Ward, Rivers’ injuries add intrigue to “Cutlergate” in Chicago

Chicago Bears quarterback Jay Cutler (6) fumbles the ball as Green Bay Packers Sam Shields (37) and Desmond Bishop (55) sack him for a 10-yard loss during the second quarter of their NFC Championship playoff game at Soldier Field in Chicago on January 23, 2011. UPI /Mark Cowan

In the AFC Championship Game two years ago, Steelers’ receiver Hines Ward suffered a sprained MCL in his right knee against the Ravens and while he briefly returned to the game, he was taken out again and didn’t return.

Sound familiar?

On Monday, the Chicago Sun Times reported that the knee injury Jay Cutler suffered in the NFC title game on Sunday is a Grade II MCL tear. The team announced that the injury was a “sprain,” but there’s still a tear that occurs in the knee. According to Sun Times’ writer Sean Jensen, the injury would usually sideline a player for 3-4 weeks.

Following the injury, Ward was able to play in the Super Bowl two weeks later and is often regarded as one of the most durable players in the NFL. Yet Cutler is a “sissy” for not returning to his game. If the injury was serious enough for Ward not to return, shouldn’t Cutler be given the benefit of the doubt?

As I wrote earlier today, it seems as though the people doing the criticizing flat out don’t like Cutler as a person. That’s not hard to understand seeing as how he has often rubbed teammates, opponents and members of the media the wrong way in the past. People aren’t willing to look at your side of things when you constantly exude a my-sh*t-don’t-stink attitude.

Of course, another factor that is fueling the Cutler-is-a-pansy side is that Philip Rivers tore his ACL the week before the 2008 AFC title game and had a cleanup procedure done just so he could play. So, as the thinking goes, if Rivers was able to play one week after having ACL surgery, why couldn’t Cutler gut out a MCL sprain for 28 more minutes?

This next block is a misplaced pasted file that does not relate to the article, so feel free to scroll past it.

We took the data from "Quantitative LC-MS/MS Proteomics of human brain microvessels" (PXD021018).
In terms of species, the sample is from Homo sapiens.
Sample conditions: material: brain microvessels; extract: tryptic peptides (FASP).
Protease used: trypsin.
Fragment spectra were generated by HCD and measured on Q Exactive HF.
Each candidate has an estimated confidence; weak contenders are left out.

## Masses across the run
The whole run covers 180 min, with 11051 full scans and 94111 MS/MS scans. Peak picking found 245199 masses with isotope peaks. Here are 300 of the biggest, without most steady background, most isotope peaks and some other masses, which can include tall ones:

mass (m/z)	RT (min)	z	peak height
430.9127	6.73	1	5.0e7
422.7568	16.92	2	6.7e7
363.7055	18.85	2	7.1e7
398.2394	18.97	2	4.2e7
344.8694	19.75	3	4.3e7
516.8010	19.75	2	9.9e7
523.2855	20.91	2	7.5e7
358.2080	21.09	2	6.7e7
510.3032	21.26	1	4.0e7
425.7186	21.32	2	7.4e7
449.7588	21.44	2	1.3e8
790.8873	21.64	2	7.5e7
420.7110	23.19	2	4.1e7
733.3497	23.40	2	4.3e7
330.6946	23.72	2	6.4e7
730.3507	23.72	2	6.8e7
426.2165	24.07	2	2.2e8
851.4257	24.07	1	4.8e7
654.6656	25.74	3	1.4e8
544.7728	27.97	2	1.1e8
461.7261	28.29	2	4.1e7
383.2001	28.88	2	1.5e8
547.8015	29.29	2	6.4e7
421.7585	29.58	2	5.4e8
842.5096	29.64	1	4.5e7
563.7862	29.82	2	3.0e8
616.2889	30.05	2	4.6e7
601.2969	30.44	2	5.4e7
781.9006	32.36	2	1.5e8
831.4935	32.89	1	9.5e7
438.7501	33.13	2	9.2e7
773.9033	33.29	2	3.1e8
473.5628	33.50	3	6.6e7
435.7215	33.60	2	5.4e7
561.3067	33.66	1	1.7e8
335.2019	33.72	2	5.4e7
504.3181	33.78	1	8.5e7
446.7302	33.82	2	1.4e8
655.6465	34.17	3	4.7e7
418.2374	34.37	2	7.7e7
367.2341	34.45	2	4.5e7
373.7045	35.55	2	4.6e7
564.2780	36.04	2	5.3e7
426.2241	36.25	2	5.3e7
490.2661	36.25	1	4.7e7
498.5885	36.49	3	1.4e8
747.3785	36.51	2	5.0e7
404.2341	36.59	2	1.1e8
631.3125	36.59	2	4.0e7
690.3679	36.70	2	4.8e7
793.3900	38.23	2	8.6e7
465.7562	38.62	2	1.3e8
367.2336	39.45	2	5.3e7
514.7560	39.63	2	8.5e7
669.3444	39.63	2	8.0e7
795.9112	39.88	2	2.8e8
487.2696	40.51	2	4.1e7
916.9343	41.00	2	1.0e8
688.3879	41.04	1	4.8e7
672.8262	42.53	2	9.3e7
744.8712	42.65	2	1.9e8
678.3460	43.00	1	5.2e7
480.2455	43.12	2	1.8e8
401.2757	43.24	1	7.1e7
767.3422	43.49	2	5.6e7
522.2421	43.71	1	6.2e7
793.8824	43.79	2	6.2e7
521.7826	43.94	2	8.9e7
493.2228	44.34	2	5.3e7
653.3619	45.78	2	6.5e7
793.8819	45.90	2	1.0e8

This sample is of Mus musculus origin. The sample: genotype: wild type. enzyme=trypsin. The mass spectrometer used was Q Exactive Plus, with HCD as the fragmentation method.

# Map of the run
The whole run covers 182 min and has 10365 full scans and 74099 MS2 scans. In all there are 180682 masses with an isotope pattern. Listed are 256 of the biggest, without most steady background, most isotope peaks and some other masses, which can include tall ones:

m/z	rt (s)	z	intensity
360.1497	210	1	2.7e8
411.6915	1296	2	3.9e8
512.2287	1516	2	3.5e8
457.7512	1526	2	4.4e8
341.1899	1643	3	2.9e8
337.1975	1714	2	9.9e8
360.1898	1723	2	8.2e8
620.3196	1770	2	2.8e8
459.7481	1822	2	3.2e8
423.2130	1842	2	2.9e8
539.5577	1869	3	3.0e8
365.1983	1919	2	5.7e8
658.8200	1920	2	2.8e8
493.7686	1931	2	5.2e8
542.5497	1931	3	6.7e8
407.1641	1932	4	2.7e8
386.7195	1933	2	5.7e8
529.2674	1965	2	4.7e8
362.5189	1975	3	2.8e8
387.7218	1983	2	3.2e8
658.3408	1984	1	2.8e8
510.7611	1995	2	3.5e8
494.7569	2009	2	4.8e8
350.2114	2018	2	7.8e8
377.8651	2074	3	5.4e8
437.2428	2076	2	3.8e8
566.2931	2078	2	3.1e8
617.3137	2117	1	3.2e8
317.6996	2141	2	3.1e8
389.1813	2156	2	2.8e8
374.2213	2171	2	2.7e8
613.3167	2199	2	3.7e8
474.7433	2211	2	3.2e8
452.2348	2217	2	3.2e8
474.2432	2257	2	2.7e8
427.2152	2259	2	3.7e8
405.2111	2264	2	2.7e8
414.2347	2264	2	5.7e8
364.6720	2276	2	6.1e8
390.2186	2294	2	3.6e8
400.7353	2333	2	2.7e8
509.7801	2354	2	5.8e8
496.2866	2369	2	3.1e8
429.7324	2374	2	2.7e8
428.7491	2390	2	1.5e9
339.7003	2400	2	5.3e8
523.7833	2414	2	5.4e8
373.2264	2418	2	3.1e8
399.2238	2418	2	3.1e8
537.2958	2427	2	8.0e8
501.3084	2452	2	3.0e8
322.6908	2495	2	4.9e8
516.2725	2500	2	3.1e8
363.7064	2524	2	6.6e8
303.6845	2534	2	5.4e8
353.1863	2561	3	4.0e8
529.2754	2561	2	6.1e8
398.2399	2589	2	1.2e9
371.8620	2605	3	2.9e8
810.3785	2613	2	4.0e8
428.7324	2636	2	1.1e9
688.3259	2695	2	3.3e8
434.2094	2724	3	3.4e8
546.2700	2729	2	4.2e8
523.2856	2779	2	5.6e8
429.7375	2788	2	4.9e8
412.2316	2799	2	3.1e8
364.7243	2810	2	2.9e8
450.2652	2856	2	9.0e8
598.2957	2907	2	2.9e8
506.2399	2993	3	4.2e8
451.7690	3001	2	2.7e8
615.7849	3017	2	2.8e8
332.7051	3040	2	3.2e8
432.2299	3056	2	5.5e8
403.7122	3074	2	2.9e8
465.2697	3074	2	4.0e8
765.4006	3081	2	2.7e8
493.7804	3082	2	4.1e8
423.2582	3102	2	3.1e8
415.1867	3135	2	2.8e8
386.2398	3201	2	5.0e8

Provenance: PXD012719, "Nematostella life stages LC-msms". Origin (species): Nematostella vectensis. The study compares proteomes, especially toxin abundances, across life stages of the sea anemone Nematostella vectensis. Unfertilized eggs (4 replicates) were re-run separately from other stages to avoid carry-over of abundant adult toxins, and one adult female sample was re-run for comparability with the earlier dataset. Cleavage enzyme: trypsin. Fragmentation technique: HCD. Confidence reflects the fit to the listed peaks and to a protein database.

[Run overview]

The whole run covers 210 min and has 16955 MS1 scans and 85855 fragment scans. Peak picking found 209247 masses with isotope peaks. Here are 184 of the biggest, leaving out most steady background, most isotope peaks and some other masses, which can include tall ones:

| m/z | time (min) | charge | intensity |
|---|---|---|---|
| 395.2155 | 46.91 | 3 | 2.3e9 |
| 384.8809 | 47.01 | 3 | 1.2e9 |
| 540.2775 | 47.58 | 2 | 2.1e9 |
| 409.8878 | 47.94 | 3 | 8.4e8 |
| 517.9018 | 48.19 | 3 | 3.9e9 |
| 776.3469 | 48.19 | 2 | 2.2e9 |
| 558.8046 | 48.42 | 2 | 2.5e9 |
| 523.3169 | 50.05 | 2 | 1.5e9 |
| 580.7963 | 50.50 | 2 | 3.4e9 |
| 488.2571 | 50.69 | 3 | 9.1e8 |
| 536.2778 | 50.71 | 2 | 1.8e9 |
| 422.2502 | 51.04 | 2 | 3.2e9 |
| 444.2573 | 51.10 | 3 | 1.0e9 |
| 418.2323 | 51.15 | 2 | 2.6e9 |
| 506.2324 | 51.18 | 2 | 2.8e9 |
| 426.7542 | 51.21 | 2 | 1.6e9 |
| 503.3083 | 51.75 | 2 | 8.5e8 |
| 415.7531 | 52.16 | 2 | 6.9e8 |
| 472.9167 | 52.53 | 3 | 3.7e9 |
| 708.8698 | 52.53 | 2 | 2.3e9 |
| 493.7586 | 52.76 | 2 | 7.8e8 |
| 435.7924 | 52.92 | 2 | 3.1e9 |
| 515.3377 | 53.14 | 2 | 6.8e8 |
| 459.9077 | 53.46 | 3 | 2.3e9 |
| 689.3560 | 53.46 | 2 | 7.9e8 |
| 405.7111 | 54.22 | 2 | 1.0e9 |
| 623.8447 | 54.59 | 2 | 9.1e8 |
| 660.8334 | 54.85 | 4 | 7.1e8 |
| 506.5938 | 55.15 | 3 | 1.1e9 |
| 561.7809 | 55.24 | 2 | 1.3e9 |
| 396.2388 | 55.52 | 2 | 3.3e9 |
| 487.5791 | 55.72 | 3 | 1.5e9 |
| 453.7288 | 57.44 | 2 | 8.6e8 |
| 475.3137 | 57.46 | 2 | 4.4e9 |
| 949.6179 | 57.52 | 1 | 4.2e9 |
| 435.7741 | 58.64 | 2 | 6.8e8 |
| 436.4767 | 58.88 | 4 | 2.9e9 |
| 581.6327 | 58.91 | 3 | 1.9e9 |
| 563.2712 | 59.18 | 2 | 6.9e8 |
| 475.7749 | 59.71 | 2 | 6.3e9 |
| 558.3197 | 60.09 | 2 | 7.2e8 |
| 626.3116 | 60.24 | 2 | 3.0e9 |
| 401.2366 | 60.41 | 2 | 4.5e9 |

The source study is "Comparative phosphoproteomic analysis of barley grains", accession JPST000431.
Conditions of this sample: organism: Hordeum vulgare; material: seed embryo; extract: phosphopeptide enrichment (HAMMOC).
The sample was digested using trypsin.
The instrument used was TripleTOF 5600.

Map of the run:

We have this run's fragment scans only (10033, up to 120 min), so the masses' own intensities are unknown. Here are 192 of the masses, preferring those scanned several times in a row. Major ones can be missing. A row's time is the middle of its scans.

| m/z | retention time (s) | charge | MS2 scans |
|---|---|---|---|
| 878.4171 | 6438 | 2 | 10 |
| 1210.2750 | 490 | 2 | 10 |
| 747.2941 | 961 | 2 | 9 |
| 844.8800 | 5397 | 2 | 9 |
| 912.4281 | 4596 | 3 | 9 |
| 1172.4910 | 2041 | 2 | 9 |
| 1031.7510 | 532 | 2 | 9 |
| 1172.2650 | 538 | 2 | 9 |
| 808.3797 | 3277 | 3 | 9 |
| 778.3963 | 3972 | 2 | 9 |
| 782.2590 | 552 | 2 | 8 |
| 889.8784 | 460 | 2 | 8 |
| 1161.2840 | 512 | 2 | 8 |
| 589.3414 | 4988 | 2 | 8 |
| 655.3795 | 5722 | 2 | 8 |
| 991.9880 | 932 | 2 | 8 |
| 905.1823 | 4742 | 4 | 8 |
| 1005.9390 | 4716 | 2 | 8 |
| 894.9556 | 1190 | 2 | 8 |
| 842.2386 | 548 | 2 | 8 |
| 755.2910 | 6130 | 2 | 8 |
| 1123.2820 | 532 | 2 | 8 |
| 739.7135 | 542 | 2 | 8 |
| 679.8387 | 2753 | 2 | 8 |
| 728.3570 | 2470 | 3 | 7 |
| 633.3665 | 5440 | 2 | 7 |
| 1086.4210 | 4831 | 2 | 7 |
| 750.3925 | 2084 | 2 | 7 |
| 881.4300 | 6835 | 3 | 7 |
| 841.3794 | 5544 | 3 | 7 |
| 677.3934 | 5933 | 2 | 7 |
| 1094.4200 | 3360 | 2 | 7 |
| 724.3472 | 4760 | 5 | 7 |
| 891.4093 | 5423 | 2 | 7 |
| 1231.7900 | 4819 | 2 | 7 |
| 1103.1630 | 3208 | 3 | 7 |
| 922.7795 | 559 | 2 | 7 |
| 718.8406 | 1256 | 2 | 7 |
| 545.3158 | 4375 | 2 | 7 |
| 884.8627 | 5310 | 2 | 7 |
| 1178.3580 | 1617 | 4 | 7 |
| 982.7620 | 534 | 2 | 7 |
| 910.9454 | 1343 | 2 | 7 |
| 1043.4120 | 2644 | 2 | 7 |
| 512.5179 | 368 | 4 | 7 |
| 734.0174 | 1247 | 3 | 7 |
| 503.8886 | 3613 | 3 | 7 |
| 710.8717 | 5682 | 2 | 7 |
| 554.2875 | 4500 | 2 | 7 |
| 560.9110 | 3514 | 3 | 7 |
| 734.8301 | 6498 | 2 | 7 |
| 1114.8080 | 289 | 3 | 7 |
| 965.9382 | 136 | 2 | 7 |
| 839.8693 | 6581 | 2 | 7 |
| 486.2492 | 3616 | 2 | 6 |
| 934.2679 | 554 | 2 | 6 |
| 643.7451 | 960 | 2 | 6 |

Granted, everyone has a different threshold for pain and again, if Ward couldn’t play on his sprain than maybe people should cut Cutler some slack. Athletes know their own bodies and know whether or not they can continue to play following an injury. I think the biggest issue is that Cutler was so nonchalant on the sidelines and the Bears never announced during the game that he was out. The only reason television networks employ sideline reporters is so that they can fill viewers in on injuries, yet nobody said that Cutler was out. Had the Bears made an official announcement saying Cutler was unable to return, maybe people would be less critical.

But there he was, standing up, sitting on the bench or riding the bike. None of those things give the perception that he couldn’t continue playing.

When you factor in Ward and Rivers’ injuries, Cutler’s attitude, the general lack of understanding of what went on after Cutler got hurt and the fact that it was the NFC title game, this is the perfect storm that has brewed. It’s quite interesting, actually. I keep waiting for there to be a smoking gun that emerges and for some unnamed source to say Cutler could have gone back in.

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